Covid vaccine mythbusting: Five common mistruths on vaccines - debunked

Anti-vaccine beliefs have a long history – going back several decades. Credit: PA

By ITV News Content Producer Katherine Clementine


With the race for a Covid-19 vaccine in full force and major breakthroughs from Pfizer and Moderna, there is hope in sight for an immunisation against the coronavirus.

But along with these developments comes heaps of information – and unfortunately, myths.

Together with FullFact, ITV News has compiled the most common anti-vaccine false claims that have emerged since the start of the pandemic and how you can tell the difference between truth and misinformation. 1. mRNA vaccines do not 'alter' your DNA (the Pfizer / BioNTech and the Moderna vaccines are mRNA vaccines) A Facebook post shared thousands of times has claimed that “the new vaccine for Covid-19... will literally alter your DNA. It will wrap itself into your system. You will essentially become a genetically modified human being".FullFact says the post incorrectly describes how mRNA vaccines work.

mRNA vaccines work by introducing a molecule into the body which instructs cells to build a disease-specific antigen. The antigen is then recognised by the immune system which produces antibodies to fight the real thing. It doesn’t change the body’s DNA or “wrap itself into your system". mRNA vaccines are generally viewed positively as they are cheap, and don’t involve using part of a virus-like some traditional vaccines.

Misinformation has resulted in protests, including in Dublin where demonstrators erected signs against vaccines. Credit: PA

2. Early Covid-19 vaccine trialists have not died False news reports have been circulating online claiming that Dr Elisa Granato, one of the first participants in the UK's human trials of a possible vaccine for the SARS-CoV-2 coronavirus, has died shortly after being injected with the vaccine. But Dr Granato is not dead and the reports are fake. She took to Twitter in a bid to stop the misinformation from being shared.3. Is the government planning to roll out an untested Covid-19 vaccine? FullFact has seen a number of Facebook posts claiming that the government is planning to change the law to allow untested and unlicensed vaccines to be given to the public - which is untrue.

In fact, any vaccine given to the public will have to go through several stages of testing, regardless of this consultation.Tom Phillips, Editor of FullFact, said: "Vaccines are some of the most scrutinised forms of medical interventions.

"The data says that they are safe and effective.

"They have side effects, but all medicines have side effects and the benefit of using them far outweighs the small risks that there are."

Vaccines are among the most 'scrutinised' medical interventions in the world. Credit: PA

4. Will a Covid-19 vaccine be mandatory? A Facebook post claiming to show how a “mandatory coronavirus vaccine” would be enforced has been shared hundreds of times.As it stands, no vaccines are mandatory in the UK.

However, it will be up to government ministers to decide if a Covid-19 vaccine would become a legal requirement. Health Secretary Matt Hancock previously said at a daily briefing that he would like and encourage people to get a vaccine when it is available but has not said he would make it mandatory, according to FullFact.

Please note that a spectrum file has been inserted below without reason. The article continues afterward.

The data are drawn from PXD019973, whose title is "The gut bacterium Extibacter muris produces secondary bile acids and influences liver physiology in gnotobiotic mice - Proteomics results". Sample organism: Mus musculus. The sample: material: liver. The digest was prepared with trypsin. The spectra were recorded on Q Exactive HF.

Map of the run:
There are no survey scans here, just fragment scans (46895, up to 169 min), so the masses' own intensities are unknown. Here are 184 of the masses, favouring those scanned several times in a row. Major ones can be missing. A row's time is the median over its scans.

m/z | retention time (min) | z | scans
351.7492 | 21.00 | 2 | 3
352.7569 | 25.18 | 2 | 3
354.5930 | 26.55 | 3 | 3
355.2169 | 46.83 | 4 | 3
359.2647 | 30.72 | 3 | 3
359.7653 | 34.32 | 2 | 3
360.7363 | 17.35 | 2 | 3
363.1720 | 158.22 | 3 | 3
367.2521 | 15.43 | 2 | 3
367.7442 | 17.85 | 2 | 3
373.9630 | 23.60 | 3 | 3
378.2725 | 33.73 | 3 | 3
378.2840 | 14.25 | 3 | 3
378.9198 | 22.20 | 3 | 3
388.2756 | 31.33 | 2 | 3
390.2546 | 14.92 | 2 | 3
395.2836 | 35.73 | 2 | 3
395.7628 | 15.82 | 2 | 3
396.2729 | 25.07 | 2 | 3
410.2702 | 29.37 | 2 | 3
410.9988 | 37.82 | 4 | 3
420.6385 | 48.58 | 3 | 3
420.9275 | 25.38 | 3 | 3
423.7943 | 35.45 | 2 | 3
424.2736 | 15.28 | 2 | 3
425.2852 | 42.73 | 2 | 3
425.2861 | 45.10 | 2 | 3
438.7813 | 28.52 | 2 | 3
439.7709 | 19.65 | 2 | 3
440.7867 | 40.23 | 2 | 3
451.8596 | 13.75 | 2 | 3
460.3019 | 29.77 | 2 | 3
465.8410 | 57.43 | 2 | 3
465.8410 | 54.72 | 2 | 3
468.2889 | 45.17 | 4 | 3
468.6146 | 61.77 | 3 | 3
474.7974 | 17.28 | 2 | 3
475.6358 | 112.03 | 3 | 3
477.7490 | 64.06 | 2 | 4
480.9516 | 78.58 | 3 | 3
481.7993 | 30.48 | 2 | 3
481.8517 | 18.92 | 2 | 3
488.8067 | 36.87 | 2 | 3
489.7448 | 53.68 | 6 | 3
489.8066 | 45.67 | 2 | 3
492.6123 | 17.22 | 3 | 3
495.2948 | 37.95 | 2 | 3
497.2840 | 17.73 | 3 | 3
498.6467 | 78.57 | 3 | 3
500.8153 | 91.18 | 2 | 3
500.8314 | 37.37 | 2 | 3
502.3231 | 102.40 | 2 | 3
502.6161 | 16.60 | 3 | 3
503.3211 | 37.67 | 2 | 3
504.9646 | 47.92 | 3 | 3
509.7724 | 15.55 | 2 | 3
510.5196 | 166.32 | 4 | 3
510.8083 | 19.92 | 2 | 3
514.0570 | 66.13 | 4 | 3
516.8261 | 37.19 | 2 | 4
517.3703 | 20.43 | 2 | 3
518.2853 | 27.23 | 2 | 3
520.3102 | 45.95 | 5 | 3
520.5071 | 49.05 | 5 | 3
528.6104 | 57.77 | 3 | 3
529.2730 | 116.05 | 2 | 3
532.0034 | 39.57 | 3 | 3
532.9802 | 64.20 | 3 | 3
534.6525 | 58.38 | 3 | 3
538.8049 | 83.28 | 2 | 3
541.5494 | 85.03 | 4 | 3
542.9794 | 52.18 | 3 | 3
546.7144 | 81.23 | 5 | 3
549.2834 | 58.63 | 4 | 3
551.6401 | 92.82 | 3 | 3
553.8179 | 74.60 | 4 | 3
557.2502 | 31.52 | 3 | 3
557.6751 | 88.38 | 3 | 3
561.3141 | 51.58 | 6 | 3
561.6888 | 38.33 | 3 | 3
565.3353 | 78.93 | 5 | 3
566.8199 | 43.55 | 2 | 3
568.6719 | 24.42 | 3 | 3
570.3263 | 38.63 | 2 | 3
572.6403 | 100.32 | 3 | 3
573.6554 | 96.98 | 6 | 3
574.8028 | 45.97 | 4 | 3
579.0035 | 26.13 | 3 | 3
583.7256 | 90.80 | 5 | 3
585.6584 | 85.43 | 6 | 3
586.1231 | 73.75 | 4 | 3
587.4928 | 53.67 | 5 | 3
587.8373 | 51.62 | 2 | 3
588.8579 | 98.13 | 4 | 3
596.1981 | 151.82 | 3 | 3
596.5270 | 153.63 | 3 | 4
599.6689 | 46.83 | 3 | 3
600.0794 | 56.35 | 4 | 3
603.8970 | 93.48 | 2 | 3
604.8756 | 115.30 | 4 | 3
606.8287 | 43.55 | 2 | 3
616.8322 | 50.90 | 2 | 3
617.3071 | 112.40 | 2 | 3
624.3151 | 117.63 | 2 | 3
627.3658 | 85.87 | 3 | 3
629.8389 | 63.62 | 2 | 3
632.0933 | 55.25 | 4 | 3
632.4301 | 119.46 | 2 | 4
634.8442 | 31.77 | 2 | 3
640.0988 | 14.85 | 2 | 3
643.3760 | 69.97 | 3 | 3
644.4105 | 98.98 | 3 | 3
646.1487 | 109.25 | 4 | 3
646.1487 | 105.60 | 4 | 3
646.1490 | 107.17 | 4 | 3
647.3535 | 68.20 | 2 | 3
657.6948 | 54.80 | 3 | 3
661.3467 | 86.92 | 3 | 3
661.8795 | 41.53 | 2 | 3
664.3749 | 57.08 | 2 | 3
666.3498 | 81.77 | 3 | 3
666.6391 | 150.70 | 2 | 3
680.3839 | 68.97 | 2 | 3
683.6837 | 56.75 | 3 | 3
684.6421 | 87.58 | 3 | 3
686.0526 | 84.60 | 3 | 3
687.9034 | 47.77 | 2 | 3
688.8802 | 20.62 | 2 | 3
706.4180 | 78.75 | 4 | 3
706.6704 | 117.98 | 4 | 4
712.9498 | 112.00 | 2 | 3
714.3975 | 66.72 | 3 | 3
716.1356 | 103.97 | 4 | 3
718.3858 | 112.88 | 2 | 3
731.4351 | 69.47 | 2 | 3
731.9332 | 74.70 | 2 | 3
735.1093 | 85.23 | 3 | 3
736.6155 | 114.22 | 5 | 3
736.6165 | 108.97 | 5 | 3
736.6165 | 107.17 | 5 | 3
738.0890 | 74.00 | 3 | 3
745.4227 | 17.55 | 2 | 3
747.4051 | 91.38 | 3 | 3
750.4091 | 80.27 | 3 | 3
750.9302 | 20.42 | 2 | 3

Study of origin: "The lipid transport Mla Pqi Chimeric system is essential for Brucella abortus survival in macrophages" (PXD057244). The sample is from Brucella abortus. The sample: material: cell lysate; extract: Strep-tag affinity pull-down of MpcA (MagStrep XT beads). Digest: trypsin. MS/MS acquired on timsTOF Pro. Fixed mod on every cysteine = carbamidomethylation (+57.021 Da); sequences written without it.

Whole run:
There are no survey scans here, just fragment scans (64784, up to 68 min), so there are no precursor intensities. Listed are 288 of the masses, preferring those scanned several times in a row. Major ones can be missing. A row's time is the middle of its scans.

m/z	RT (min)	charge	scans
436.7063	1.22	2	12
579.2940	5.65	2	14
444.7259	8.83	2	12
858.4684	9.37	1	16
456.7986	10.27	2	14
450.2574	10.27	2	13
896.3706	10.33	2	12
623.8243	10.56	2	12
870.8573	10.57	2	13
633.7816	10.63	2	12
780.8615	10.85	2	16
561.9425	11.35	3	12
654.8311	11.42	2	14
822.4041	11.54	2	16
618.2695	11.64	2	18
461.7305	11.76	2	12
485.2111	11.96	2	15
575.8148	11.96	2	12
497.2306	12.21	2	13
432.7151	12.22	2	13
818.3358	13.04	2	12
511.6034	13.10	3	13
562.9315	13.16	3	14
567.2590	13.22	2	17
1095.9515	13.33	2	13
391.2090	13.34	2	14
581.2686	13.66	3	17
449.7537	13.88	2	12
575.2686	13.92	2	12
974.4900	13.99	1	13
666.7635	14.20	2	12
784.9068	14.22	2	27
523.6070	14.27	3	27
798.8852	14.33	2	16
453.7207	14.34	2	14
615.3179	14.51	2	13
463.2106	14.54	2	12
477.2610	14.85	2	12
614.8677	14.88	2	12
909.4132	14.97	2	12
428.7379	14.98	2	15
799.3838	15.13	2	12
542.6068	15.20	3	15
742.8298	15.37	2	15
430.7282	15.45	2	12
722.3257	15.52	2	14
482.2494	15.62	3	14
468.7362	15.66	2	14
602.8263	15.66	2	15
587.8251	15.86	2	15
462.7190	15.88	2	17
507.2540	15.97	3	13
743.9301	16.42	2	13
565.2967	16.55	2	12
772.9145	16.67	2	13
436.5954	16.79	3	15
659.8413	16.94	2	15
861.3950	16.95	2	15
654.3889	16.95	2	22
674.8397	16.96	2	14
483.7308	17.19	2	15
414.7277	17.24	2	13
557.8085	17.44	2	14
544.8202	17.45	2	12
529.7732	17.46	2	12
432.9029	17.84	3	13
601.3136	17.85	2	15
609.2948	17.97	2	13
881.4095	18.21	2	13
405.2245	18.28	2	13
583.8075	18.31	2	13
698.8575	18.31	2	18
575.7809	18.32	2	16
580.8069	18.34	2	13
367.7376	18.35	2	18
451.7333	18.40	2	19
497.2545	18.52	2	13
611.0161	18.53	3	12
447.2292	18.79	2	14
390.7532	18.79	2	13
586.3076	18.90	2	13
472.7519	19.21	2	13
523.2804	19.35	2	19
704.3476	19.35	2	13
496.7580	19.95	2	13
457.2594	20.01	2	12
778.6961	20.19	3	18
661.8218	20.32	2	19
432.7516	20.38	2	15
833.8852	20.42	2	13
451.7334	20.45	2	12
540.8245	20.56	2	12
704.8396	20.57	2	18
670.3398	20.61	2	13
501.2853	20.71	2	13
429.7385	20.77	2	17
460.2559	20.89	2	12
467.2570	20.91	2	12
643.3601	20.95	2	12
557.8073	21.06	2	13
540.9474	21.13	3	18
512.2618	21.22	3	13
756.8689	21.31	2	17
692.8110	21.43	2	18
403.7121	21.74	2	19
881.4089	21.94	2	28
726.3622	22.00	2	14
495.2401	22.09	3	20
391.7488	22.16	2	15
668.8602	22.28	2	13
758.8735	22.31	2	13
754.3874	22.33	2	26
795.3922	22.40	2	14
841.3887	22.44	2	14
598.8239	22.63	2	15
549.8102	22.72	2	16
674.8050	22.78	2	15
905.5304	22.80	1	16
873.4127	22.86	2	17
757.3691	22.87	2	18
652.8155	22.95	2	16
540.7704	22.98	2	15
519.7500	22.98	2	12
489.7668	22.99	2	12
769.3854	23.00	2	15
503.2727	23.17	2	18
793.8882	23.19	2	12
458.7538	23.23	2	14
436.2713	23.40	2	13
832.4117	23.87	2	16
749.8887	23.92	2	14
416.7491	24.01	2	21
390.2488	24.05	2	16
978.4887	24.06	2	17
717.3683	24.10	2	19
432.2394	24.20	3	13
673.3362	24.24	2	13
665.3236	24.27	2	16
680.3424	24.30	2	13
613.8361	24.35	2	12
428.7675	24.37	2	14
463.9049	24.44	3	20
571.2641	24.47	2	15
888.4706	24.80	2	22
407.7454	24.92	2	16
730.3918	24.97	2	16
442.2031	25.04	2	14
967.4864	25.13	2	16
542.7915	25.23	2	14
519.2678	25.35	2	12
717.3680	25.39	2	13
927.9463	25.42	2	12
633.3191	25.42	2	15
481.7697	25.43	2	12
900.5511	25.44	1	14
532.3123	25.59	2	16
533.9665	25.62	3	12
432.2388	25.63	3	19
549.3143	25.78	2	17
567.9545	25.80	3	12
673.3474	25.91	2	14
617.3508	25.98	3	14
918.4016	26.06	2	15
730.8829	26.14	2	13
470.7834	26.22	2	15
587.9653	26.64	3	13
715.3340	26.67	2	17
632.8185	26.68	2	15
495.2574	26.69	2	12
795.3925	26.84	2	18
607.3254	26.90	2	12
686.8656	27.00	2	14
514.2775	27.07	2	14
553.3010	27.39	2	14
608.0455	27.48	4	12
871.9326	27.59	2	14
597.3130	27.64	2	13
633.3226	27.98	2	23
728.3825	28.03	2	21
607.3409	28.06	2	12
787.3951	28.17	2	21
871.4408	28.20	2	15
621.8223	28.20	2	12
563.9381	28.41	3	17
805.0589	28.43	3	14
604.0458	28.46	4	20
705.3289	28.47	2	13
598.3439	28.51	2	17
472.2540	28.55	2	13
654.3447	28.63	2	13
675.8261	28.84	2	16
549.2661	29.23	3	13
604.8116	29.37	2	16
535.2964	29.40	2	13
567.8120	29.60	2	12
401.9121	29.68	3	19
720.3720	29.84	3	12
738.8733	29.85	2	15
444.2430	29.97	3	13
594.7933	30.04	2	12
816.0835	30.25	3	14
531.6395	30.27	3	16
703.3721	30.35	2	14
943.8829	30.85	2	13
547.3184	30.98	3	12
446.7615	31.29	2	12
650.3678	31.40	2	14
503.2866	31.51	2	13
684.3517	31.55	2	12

5. Bill Gates is not planning to use the vaccine to control the world Posts on social media claim that Bill Gates owns the patent and vaccine for coronavirus and that he's a "partner in the lab in Wuhan, China" - which was shared more than 16,000 times worldwide.

Neither of these claims are true, as there is no patent for the virus that causes Covid-19, and there is not yet an effective vaccine.

Microsoft co-founder Bill Gates has been at the centre of false information shared on social media. Credit: PA

Furthermore, there is no evidence the new coronavirus comes from a laboratory or is man-made, FullFact says.

As for claims Microsoft and Bill Gates filed a patent for a microchip which is inserted into the body, while it is true that Microsoft has a patent application for a system which rewards physical activity with cryptocurrency - it does not reference injectable microchips.

How you can spot false claims on social media

Anti-vaccine beliefs have a long history – going back several decades, including the thoroughly debunked claims in the 1990s that MMR caused autism. Tom Phillips, Editor of FullFact, told ITV News that there was a pre-existing movement, so that when the pandemic hit, 'anti-vaxxers' could capitalise on this. "People were scared, confused, freaked out - as we all were - and the material was there for them to find. "Vaccine scientism has a longer history going back many, many decades. Social media can increase the speed and scale of how these things spread, but the root beliefs behind are not new."

Social media platforms have been criticised for allowing misinformation to sit on their sites. Credit: PA

'Take a moment to pause'

Before you share anything, the first thing you should do is take a moment to pause, and maybe do a search to see if anybody else is reporting this information from trusted news sources, Mr Phillips said.

He added: "It’s worth considering how things make you feel.

"If they make you feel worried, or angry, that can get our guard down.

"When something causes a strong emotional response in us, we’re less likely to scrutinise it and think about whether or not it might be true."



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